4. Ramos told Bourgeois to look in the floorboard area in the back and there was more marijuana. Bourgeois looked there, and more marijuana was located.

¶1. Bourgeois then testified that he revealed all the above information to the attorney for the defendant when discussing the forfeiture and bond reduction from $200,000 to a reasonable amount. Ramos' counsel took exception to the allegation and stated that his conversation with Bourgeois involved the fact that Mrs. Ramos was in jail and that the children were in the hands of strangers at a detention center. Mrs. Ramos needed help with a bond reduction and was willing to consent to the forfeiture of the vehicle and $533 if it would get a recommendation of a bond reduction for the Ramoses.

¶1. The lower court overruled counsel's objections to allowing these previously undisclosed inculpatory statements admitted before the jury. *fn3

¶1. Bourgeois admitted on cross-examination that he reviewed his report the next workday, but he did not make any notation of all the incriminating information outlined above, or the alleged conversation with counsel.

¶1. The Ramoses claimed that subsequent to their arrest, they investigated Jose Santana, the man who allegedly sold them the vehicle in issue, and discovered that he was a convicted drug smuggler, and was wanted by the police. Prior to trial, and pursuant to reciprocal discovery, a copy of Santana's conviction was provided to the State along with a Bill of Sale for the vehicle dated January 27, 1993. The State was told that Ramos intended to use this information in trial. The State advised that it would have no objection or dispute that the transaction took place on the date alleged, and stated that someone had called the Texas Department of Motor Vehicles to confirm this information. The State related that all documents it had relating to the vehicle had been provided to the defense.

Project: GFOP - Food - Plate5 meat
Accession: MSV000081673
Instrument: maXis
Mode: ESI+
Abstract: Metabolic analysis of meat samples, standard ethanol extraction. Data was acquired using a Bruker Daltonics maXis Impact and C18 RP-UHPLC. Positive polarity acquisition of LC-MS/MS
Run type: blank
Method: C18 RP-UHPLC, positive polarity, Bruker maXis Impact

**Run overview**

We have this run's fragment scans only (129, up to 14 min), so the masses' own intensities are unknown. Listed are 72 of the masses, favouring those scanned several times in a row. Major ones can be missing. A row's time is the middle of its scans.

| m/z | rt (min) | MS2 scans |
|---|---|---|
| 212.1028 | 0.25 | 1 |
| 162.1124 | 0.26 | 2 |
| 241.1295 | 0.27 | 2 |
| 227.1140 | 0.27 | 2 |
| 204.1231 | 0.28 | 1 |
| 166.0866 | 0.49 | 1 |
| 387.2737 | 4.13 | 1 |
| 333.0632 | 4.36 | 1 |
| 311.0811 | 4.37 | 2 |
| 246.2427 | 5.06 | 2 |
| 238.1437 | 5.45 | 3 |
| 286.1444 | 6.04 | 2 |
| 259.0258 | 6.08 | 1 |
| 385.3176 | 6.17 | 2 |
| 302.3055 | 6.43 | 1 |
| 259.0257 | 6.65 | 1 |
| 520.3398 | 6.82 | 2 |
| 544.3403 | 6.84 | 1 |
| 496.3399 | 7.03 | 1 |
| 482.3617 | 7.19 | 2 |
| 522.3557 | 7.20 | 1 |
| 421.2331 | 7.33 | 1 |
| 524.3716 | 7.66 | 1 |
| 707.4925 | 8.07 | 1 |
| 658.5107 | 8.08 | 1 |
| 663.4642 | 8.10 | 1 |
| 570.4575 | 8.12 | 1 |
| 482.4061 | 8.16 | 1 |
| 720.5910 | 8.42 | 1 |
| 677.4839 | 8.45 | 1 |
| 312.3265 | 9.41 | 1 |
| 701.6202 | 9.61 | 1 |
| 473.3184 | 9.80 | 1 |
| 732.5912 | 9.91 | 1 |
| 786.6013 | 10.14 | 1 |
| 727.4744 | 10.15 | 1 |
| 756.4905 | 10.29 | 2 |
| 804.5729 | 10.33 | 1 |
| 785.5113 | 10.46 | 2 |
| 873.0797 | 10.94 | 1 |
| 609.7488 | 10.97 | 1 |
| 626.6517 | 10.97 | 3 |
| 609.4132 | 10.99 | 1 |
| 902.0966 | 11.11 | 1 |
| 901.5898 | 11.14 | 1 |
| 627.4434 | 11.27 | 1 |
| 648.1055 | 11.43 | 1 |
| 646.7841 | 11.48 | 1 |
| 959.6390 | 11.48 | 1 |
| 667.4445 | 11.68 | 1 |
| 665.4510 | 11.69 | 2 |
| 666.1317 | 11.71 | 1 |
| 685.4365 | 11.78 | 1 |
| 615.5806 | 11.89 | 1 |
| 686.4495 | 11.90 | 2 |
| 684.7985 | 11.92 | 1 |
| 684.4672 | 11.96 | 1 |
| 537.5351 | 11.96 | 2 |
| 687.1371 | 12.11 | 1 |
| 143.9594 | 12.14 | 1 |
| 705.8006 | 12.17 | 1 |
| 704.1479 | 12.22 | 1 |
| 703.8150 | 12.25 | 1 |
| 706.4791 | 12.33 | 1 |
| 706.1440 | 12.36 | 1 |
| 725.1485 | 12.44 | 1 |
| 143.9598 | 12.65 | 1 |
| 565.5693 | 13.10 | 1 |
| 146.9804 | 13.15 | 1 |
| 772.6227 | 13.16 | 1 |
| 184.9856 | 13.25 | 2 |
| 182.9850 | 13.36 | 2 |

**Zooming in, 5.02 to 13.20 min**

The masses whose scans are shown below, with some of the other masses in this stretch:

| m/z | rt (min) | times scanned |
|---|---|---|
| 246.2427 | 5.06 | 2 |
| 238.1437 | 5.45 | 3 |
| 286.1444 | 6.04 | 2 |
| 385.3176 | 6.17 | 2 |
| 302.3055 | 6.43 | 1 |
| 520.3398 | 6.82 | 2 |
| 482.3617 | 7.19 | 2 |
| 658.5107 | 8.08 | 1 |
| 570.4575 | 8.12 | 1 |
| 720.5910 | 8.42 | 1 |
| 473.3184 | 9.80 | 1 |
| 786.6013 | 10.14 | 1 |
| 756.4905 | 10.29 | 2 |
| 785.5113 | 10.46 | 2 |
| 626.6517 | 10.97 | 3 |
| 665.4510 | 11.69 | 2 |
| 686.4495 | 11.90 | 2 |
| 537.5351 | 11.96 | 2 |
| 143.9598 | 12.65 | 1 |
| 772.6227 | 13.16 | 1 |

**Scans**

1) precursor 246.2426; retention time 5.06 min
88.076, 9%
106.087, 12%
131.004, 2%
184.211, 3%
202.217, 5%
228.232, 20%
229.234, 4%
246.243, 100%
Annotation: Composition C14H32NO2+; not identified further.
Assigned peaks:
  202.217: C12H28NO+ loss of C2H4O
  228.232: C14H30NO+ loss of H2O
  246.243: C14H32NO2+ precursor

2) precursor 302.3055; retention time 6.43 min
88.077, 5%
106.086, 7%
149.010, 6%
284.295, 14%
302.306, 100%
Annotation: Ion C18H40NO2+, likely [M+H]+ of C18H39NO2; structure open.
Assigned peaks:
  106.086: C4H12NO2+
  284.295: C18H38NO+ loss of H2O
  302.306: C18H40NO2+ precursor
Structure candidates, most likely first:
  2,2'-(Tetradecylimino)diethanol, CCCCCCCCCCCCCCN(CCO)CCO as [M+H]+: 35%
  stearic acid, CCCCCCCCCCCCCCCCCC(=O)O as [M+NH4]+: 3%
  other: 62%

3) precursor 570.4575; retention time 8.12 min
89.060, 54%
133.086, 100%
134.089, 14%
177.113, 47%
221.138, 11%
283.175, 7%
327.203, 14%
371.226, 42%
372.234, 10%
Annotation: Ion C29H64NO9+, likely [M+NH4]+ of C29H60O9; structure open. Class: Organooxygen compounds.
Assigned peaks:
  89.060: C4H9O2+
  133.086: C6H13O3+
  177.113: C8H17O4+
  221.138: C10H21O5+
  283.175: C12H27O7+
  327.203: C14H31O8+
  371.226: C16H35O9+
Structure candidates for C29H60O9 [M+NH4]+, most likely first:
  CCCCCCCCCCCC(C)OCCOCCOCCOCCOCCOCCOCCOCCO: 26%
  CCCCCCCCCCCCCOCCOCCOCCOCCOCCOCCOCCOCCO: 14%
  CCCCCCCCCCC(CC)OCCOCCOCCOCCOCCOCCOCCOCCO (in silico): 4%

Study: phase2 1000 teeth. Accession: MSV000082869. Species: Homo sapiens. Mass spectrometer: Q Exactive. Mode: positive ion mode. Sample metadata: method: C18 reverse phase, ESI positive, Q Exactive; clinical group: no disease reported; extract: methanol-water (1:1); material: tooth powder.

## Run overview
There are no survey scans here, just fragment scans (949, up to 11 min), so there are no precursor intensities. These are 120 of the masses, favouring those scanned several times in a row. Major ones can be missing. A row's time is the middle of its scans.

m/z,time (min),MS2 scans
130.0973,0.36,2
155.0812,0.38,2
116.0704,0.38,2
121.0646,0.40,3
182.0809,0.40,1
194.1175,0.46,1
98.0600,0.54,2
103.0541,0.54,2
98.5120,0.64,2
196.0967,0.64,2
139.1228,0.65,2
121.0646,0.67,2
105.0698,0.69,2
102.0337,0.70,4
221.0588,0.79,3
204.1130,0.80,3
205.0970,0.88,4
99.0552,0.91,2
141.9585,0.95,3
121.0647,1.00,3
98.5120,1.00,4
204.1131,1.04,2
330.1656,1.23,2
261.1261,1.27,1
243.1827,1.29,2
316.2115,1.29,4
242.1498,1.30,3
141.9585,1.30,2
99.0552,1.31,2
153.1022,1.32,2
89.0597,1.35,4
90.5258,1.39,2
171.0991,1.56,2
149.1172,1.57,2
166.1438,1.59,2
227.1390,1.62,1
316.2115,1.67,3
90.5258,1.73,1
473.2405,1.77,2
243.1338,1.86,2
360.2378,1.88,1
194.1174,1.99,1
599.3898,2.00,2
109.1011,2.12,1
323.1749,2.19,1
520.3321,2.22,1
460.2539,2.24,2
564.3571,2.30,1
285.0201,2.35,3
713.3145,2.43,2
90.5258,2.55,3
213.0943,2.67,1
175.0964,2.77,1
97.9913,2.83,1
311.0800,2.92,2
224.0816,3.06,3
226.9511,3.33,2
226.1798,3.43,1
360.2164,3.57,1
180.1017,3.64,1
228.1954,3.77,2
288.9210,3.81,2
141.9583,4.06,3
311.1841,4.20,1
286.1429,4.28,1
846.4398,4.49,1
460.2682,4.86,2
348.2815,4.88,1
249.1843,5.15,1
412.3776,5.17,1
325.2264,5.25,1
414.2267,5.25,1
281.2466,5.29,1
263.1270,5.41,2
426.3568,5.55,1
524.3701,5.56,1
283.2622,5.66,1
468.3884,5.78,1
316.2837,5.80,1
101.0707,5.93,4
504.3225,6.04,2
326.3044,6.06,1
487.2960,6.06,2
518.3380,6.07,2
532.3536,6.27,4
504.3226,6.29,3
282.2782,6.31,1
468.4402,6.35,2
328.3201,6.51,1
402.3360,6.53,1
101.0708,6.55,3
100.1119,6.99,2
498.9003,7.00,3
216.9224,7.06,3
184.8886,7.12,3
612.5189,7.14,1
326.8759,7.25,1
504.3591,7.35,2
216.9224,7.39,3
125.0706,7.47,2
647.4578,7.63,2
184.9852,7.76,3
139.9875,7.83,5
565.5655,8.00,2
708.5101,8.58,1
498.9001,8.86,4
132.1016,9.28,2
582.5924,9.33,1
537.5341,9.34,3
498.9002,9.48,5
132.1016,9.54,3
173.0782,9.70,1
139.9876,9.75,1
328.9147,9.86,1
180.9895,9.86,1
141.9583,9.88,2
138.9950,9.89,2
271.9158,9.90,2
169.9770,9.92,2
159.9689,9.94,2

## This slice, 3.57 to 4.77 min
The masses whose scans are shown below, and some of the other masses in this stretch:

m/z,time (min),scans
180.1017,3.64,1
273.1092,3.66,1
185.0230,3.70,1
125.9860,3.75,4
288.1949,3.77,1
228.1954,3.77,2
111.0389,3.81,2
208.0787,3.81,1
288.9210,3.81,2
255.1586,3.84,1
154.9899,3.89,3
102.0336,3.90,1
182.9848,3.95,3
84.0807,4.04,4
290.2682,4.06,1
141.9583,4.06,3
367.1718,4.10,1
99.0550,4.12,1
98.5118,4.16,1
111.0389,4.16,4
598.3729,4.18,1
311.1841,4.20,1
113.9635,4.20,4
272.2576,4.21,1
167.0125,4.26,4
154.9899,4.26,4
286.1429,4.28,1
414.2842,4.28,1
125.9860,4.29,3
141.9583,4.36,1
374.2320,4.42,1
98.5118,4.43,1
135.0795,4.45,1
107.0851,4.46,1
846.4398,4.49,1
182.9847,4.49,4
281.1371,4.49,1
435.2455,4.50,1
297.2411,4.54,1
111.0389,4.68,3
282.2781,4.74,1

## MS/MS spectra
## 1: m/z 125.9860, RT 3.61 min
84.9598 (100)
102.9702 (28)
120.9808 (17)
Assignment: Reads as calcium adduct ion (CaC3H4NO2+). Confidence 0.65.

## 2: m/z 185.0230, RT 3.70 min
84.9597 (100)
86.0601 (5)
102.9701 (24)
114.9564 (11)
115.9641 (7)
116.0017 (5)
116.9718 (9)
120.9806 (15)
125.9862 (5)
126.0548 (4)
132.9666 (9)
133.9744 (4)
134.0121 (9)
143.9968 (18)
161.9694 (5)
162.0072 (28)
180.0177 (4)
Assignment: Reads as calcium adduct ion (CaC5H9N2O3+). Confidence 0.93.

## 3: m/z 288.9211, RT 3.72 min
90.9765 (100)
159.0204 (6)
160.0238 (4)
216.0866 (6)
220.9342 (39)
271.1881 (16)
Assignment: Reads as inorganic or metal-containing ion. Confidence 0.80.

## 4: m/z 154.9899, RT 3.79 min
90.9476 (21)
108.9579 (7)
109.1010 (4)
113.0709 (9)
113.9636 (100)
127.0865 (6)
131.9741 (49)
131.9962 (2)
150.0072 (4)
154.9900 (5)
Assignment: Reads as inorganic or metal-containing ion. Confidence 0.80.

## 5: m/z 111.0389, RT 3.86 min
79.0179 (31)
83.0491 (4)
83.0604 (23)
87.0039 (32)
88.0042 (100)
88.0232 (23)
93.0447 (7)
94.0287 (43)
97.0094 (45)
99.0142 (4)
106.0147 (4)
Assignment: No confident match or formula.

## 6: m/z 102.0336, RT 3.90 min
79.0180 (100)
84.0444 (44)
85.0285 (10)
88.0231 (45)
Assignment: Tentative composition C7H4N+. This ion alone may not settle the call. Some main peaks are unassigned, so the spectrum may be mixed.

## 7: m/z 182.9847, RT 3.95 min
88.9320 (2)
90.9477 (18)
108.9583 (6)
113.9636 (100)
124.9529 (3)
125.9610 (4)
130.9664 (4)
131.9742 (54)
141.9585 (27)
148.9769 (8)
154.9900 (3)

¶1. After Mrs. Ramos testified at trial, the State confronted her and impeached her testimony with documents which it previously claimed that it did not have in its possession. This information was in the possession of the State, but not provided. The information was allowed into evidence over the defense's objection that this constituted a further violation of discovery and improper impeachment.

¶1. A police officer, not qualified as an expert witness, gave lengthy testimony concerning the marijuana itself, and Ramos was not told that the marijuana had been destroyed three months prior to trial. The Judge did not allow Bourgeois' order into evidence ordering the destruction of the marijuana, but allowed Bourgeois to testify, in reply to the State's question of why the marijuana had been destroyed, that : A. Simply because I thought this case, the guy was pleading guilty to it, and it wouldn't be a trial involved in it, and it was also taking up added space in our evidence vault which we had no room for. We try to destroy the evidence as soon as we can, especially if we know trial-- that it's not going to court. And under this specific case, we felt like it was not going to court.

¶1. On cross-examination, Bourgeois admitted that he could have picked the phone up and called the District Attorney's Office, the court, or the jail screen computer to determine the status of the case, prior to destroying the marijuana. There is no indication that Ramos ever intended to plead guilty, and he maintained at trial that he knew nothing about the marijuana found in his vehicle.

ΒΆ1. Ramos made a prompt objection each time testimony was allowed as to matters that should have been disclosed but were not disclosed pursuant to discovery requests, followed by a motion for mistrial/continuance which was denied. Ramos was convicted of Possession of Controlled Substance with Intent, and sentenced to serve fifteen years in the custody of MDOC, and ordered to pay a $10,000 fine. The Court of Appeals, Payne, J., noted that each of the incidents outlined above constituted error, and that each error was properly preserved for appellate review, but ...